Sha’Carri Richardson suspended for a month after testing positive for marijuana

American sprinter Sha’Carri Richardson, who was set to star at the Tokyo Olympics this month, could miss the Games after testing positive for marijuana.

Richardson, 21, won the women’s 100 meters at the US track and field trials in Oregon last month, but her positive test automatically invalidated her result in the high-profile event.

The United States Anti-Doping Agency announced the positive result of the test on Friday morning and said Richardson had accepted a one-month suspension, effective June 28. That could clear her in time to run in the 4×100-meter relay that will take place later in the Games – if she is named to the US team.

In an interview with NBC on Friday, Richardson blamed testing positive on her marijuana use as a way to deal with the unexpected death of her birth mother while in Oregon for Olympic trials. Richardson, who was raised by her grandmother, said she learned of the death of a reporter during an interview and called it a trigger and “certainly shocking to the nerves.”

“It put me in a state of emotional panic,” she said, adding, “I didn’t know how to control my emotions or deal with my emotions during this time.”

She apologized to her fans, family and sponsors, saying, “I apologize very much if I let you down, and I did.”

USA Track & Field informed other women who competed in the 100-meter final during trials about drug test failure, according to two people with direct knowledge of the information, and several runners were informed that they had won a place in the final ranking.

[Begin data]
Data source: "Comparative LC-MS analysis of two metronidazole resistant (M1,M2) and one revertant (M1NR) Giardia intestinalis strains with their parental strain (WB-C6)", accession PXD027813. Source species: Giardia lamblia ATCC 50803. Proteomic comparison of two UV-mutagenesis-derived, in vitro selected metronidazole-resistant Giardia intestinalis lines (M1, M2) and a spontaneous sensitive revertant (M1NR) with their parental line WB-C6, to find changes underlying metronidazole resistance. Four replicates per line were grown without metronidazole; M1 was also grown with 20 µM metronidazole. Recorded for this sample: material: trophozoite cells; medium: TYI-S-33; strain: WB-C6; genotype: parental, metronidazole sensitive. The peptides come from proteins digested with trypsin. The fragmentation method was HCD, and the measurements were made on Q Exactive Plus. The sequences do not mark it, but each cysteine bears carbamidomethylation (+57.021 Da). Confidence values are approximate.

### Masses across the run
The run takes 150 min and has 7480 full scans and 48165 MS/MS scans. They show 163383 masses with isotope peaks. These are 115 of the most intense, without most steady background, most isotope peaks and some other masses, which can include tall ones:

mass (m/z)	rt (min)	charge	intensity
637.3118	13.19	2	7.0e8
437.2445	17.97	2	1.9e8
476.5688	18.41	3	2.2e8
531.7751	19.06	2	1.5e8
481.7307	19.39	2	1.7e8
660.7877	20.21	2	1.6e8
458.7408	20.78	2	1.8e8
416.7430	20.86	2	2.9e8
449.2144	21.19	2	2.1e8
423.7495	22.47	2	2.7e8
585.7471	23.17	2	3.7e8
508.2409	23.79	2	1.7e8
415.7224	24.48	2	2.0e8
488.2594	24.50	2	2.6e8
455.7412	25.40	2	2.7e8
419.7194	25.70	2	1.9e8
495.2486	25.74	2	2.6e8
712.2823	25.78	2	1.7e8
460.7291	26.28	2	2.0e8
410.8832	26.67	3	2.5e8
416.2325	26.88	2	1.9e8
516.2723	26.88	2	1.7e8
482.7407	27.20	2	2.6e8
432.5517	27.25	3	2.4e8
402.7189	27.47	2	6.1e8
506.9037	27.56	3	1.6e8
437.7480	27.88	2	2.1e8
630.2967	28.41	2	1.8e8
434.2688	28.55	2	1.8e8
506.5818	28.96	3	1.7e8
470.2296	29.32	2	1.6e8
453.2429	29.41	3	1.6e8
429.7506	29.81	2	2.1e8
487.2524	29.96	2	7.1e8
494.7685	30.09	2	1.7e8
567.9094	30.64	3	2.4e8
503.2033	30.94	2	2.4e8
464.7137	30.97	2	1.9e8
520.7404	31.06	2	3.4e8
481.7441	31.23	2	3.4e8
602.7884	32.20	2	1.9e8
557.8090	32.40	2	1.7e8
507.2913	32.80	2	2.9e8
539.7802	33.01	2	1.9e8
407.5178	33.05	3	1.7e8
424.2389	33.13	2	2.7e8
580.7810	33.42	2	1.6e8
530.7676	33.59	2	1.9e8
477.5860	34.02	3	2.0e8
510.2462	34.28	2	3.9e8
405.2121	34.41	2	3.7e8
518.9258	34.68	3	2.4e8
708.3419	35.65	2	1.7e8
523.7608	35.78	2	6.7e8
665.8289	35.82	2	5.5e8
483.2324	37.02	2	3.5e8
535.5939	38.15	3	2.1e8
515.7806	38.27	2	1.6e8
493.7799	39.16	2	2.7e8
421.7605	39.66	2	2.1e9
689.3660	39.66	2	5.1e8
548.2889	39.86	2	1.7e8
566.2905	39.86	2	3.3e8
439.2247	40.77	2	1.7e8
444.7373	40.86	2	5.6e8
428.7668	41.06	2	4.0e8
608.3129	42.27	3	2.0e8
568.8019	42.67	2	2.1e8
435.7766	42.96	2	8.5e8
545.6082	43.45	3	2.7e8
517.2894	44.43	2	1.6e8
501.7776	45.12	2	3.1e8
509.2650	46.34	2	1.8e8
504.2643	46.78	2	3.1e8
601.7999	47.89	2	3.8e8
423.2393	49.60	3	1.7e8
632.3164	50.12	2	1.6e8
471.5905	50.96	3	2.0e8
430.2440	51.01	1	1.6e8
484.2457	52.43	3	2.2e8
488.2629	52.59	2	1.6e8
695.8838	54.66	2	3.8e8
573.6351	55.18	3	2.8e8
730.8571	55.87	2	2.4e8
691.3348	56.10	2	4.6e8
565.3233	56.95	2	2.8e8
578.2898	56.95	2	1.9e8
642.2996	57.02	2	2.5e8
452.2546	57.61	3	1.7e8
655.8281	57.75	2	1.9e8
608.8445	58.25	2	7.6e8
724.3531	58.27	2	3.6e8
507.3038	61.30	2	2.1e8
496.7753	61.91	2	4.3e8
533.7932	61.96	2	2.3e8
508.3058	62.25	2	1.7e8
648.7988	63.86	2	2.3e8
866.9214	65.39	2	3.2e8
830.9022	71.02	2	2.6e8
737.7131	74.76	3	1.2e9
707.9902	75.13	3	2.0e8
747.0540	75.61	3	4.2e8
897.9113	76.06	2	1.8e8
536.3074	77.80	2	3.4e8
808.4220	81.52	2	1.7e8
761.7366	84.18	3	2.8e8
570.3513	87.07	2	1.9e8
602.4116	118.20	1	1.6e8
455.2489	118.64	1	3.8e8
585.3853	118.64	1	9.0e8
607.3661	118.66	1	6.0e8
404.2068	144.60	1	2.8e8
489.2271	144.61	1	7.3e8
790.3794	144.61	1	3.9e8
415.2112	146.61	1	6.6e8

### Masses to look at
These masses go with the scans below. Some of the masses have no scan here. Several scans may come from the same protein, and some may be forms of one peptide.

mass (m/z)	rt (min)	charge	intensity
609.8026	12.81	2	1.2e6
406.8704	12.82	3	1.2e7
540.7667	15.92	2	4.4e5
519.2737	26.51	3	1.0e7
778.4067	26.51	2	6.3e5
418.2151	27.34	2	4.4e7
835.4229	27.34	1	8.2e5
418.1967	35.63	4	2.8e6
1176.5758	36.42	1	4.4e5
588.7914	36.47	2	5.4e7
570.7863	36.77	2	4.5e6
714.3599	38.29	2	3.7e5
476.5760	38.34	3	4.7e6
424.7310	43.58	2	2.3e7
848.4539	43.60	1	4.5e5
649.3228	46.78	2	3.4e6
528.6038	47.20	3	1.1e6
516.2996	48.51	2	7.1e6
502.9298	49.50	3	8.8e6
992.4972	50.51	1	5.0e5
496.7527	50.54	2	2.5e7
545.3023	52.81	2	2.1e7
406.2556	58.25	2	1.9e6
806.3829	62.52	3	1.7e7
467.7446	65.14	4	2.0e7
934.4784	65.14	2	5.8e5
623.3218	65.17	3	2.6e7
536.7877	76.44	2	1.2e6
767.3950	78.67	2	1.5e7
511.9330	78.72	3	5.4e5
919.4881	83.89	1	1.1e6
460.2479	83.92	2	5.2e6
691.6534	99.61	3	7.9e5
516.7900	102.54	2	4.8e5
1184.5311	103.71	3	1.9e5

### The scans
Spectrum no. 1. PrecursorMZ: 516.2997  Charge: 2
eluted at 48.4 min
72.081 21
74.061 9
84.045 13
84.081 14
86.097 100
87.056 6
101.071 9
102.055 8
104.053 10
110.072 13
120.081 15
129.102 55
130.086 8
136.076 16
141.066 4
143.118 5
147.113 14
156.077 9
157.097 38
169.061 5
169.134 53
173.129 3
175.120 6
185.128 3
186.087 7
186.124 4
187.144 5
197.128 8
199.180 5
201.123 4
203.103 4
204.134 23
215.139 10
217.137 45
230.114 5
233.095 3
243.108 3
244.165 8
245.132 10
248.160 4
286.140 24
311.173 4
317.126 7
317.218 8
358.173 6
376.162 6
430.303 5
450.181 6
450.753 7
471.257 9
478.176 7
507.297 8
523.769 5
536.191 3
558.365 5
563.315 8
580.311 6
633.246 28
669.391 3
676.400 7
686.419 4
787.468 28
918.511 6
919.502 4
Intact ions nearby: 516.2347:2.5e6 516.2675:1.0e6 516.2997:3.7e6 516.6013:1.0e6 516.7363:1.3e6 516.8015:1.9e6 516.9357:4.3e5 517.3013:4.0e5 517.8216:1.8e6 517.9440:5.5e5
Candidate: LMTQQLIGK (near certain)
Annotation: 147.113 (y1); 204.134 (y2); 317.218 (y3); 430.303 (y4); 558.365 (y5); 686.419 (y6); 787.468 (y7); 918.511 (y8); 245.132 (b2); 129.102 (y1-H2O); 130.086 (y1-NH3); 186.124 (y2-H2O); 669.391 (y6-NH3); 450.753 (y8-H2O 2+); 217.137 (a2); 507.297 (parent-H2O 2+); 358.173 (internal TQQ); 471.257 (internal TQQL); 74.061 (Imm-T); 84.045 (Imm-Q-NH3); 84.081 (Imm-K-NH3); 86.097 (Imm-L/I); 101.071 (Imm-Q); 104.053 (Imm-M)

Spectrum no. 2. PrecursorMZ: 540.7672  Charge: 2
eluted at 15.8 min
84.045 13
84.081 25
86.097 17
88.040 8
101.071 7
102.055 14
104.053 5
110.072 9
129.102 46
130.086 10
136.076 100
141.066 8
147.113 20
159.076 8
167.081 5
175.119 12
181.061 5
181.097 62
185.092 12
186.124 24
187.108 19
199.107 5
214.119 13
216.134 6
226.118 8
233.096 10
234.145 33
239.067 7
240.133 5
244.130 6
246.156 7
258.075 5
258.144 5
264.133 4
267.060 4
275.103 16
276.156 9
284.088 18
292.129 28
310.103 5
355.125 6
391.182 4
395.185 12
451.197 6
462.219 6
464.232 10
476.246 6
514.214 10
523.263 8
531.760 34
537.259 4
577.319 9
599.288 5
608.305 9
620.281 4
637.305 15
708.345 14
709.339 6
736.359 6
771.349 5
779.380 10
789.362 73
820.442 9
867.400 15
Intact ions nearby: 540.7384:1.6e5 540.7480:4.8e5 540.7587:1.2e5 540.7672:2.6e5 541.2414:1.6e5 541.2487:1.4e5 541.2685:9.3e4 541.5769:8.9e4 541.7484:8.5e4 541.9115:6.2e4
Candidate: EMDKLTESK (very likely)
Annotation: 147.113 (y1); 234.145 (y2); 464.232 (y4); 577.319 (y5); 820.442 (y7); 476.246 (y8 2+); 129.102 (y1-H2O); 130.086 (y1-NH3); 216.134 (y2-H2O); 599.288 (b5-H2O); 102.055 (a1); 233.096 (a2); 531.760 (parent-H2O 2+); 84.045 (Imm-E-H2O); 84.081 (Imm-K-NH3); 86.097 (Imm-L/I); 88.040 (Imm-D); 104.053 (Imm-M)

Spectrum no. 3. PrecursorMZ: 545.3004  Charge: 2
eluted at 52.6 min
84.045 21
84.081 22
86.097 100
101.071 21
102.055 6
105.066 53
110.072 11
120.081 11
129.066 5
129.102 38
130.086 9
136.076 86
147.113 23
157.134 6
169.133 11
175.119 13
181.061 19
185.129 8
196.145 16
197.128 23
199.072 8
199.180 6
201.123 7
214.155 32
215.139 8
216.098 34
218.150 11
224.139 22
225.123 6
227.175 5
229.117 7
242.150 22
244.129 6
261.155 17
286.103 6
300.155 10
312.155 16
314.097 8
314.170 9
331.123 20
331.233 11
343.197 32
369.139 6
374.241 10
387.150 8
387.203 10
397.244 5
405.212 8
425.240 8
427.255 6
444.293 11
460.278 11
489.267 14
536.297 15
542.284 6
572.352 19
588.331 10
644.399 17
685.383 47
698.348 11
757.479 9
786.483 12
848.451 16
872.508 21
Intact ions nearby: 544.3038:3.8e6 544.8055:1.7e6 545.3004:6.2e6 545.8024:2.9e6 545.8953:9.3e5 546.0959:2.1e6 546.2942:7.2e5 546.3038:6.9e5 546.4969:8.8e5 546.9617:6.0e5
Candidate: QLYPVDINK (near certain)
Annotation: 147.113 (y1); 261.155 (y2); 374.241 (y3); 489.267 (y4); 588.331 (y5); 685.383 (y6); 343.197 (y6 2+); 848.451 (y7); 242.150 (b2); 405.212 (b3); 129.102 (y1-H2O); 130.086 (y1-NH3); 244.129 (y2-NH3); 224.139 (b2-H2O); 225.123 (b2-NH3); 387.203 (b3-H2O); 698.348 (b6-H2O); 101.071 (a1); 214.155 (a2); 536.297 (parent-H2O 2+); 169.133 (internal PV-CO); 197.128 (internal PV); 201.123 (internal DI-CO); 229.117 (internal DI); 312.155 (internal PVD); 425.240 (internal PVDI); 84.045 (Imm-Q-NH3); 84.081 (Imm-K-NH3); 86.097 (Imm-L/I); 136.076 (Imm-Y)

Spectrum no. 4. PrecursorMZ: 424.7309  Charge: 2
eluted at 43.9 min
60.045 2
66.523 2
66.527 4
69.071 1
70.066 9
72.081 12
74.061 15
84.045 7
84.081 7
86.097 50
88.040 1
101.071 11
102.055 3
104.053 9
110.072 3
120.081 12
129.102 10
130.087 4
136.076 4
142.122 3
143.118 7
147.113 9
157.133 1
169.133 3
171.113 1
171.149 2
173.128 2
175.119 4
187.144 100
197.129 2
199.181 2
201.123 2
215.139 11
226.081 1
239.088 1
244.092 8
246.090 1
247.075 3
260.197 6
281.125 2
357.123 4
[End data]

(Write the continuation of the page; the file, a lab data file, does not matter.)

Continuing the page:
Jenna Prandini, who placed fourth in practice, has been told she will now be one of three Americans to race the 100 in Tokyo, and Gabby Thomas, who finished fifth in practice, has been named a substitute for the race, people mentionned.

Richardson will be eligible to return to competition just prior to the start of track and field events at the Games on July 30. Today’s schedule includes the first rounds of qualifying for the women’s 100m, an event that will now take place without her.

Early Thursday afternoon, Richardson cryptically tweeted: “I’m human.” And on NBC Friday, she expanded on that thought.

“I’m just saying don’t judge me and I’m human – I’m you I just happen to run a little faster,” she said, adding that she expects some people to criticize. his use of marijuana. “They don’t necessarily understand, and I wouldn’t even call them hateful.”

While Richardson’s suspension will be over by the time the Olympic track and field competition begins, the positive test has erased her performance at the Women’s 100 Olympic Trials, meaning she will not compete in the event. Unlike the Olympic selection processes of some other countries, USA Track & Field procedures leave little room for discretion over who qualifies. They dictate that the top three in a given practice event qualify for the Olympics, provided their performance meets Olympic standard.

It is possible that Richardson could still compete in the 4×100-meter relay even though she is excluded from the individual race. The decision would lie with USA Track & Field, the sport’s national governing body.